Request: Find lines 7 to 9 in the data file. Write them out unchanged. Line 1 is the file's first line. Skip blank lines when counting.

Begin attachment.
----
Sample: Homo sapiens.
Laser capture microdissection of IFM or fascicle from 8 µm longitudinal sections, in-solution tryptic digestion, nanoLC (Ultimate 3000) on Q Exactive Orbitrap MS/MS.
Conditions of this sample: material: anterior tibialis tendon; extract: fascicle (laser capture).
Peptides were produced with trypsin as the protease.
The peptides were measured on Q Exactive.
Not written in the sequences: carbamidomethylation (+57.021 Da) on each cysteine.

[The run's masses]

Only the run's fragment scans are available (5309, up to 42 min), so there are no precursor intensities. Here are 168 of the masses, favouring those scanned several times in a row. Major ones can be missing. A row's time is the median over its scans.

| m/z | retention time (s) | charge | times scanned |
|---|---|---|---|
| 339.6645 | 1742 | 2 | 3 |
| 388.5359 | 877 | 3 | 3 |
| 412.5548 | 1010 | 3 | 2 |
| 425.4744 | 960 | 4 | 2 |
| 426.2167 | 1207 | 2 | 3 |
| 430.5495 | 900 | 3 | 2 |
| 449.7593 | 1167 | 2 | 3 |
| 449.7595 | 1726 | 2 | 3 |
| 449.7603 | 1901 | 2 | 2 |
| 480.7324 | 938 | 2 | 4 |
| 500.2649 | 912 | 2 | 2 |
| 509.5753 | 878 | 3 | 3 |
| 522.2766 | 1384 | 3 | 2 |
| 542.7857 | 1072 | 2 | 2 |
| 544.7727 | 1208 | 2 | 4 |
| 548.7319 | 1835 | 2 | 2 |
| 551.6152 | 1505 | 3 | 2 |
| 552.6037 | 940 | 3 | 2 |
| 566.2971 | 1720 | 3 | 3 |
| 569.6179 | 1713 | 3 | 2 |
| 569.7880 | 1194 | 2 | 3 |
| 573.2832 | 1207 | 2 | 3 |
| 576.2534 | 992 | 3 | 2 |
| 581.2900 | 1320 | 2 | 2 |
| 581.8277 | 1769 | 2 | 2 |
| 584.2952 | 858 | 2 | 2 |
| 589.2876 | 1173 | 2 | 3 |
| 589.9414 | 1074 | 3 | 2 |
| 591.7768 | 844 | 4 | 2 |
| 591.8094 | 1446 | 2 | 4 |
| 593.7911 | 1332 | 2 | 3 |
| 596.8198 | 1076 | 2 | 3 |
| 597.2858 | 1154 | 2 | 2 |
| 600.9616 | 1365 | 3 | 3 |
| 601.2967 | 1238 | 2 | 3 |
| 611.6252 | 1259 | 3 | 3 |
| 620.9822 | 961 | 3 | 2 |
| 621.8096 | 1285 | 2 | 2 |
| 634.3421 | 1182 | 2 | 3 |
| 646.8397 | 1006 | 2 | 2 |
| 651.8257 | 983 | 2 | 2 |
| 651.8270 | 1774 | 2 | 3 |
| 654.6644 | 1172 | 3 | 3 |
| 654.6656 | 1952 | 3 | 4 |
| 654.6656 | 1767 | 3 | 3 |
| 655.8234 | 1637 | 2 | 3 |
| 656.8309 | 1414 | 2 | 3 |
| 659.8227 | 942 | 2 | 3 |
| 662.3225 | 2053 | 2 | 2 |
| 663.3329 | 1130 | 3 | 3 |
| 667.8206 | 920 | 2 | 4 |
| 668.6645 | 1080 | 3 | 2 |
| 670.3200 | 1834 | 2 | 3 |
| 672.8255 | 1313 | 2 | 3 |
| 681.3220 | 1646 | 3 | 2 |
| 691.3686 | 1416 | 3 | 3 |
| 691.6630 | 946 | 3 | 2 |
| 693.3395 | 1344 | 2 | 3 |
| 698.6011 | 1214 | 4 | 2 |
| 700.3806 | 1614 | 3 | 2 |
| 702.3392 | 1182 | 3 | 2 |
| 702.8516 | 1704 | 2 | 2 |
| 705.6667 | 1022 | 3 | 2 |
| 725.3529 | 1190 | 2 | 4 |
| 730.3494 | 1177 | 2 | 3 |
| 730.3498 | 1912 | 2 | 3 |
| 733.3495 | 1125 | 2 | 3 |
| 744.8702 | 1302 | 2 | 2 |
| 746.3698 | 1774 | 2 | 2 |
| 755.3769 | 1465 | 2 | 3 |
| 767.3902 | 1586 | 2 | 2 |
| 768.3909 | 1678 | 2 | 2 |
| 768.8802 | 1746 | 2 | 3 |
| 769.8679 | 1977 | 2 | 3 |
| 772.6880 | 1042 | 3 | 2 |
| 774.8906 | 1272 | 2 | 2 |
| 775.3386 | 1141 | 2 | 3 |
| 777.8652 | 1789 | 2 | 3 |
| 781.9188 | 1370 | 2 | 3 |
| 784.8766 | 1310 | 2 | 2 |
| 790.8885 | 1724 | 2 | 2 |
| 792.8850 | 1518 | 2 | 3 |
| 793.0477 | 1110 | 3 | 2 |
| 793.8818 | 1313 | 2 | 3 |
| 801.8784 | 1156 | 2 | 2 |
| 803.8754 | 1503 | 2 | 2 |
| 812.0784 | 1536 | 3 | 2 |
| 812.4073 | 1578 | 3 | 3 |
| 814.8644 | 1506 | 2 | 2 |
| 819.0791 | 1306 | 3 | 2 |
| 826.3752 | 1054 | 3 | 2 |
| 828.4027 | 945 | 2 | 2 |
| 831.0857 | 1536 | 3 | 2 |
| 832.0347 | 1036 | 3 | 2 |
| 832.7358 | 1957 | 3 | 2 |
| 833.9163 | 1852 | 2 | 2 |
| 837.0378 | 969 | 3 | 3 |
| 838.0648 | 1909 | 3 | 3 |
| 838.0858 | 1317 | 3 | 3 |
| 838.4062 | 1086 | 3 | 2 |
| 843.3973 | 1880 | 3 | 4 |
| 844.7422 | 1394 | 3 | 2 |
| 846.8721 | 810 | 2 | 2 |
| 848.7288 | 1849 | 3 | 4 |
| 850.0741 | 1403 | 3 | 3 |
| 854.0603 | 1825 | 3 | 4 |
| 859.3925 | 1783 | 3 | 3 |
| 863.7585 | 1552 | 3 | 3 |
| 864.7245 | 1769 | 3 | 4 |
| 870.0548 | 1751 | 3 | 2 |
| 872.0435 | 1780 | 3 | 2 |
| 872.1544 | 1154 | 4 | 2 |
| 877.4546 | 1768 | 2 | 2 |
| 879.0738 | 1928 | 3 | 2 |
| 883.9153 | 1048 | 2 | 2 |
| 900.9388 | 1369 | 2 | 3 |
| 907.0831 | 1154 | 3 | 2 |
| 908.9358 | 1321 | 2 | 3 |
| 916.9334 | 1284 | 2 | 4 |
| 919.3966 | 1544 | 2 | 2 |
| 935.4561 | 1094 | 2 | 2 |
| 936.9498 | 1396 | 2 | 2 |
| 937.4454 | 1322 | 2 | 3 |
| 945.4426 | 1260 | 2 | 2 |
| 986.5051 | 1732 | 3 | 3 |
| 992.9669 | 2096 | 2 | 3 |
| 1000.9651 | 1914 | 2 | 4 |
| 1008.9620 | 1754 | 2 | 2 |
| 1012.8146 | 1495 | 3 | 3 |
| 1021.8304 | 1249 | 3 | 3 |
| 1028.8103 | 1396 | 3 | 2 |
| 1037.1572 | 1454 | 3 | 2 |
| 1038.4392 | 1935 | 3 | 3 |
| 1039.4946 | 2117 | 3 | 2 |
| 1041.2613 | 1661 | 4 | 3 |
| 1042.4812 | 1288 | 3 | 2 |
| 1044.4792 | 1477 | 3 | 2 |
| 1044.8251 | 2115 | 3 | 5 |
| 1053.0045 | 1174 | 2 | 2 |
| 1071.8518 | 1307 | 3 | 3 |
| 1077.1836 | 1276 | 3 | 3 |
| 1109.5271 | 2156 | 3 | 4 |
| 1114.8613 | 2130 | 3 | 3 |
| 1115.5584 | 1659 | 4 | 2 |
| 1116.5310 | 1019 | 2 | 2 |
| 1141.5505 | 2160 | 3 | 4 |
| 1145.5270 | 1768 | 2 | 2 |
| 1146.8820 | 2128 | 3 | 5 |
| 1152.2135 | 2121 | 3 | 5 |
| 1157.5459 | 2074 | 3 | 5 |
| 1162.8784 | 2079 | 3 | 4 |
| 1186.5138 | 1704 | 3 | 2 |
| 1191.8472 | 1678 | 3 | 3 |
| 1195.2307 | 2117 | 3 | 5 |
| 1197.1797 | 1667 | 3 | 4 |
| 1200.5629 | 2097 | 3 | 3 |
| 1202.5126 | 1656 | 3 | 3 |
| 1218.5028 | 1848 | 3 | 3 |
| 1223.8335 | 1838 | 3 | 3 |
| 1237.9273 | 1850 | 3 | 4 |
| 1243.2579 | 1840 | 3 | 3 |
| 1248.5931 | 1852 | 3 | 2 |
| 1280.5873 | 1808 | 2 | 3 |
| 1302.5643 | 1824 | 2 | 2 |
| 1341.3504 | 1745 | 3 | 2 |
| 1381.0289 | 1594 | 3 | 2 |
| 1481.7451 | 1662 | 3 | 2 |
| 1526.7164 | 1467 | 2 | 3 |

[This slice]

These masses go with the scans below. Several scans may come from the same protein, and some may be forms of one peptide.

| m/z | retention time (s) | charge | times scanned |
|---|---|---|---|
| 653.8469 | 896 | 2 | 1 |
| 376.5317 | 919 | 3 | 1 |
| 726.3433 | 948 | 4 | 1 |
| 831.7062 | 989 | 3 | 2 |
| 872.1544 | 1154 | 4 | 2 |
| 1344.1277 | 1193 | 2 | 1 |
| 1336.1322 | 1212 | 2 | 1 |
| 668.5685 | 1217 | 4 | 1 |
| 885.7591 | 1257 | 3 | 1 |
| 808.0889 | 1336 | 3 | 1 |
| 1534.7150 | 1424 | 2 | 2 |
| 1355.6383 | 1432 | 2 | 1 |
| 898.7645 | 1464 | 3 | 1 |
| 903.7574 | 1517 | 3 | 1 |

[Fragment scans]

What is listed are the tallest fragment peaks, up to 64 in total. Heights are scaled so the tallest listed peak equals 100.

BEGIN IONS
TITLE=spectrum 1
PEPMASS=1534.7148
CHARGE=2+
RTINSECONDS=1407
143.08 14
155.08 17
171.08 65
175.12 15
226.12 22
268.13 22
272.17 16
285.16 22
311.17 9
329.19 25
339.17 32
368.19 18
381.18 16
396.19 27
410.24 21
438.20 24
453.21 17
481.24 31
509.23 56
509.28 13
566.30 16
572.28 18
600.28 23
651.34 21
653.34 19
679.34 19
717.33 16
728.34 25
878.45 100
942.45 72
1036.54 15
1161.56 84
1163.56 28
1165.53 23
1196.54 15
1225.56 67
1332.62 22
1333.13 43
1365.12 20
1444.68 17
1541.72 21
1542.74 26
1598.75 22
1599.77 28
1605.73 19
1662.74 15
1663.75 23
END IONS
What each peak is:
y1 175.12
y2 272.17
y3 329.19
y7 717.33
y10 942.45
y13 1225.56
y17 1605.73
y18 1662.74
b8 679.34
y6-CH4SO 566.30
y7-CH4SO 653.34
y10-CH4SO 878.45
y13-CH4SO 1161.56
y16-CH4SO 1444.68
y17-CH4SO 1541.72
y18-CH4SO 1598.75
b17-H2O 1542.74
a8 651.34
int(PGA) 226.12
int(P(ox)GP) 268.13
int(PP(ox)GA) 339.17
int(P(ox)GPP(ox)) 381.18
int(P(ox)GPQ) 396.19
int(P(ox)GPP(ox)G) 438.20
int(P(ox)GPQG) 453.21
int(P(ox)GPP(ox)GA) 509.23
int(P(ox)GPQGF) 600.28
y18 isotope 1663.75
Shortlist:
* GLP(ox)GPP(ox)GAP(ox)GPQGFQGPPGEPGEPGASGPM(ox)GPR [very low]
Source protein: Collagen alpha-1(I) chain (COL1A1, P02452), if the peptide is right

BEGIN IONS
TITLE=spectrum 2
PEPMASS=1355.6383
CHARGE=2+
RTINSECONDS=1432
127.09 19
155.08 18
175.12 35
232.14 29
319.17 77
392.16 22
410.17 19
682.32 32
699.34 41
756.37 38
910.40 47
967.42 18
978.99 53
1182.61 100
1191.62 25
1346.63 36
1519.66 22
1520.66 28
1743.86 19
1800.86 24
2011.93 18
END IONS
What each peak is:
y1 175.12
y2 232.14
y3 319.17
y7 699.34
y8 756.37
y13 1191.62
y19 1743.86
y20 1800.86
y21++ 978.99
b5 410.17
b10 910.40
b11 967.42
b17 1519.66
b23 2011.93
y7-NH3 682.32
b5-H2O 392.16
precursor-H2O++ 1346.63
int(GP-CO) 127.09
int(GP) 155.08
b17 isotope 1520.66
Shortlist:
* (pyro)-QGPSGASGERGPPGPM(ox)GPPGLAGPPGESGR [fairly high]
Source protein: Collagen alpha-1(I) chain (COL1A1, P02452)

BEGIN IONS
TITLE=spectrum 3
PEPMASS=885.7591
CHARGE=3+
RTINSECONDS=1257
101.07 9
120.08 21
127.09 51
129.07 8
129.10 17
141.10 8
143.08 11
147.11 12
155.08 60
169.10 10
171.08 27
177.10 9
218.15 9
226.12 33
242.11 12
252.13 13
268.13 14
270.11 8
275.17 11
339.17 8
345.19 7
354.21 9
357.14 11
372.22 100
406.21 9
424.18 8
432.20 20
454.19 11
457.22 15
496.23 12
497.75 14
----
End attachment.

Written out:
[The run's masses]

Only the run's fragment scans are available (5309, up to 42 min), so there are no precursor intensities. Here are 168 of the masses, favouring those scanned several times in a row. Major ones can be missing. A row's time is the median over its scans.

| m/z | retention time (s) | charge | times scanned |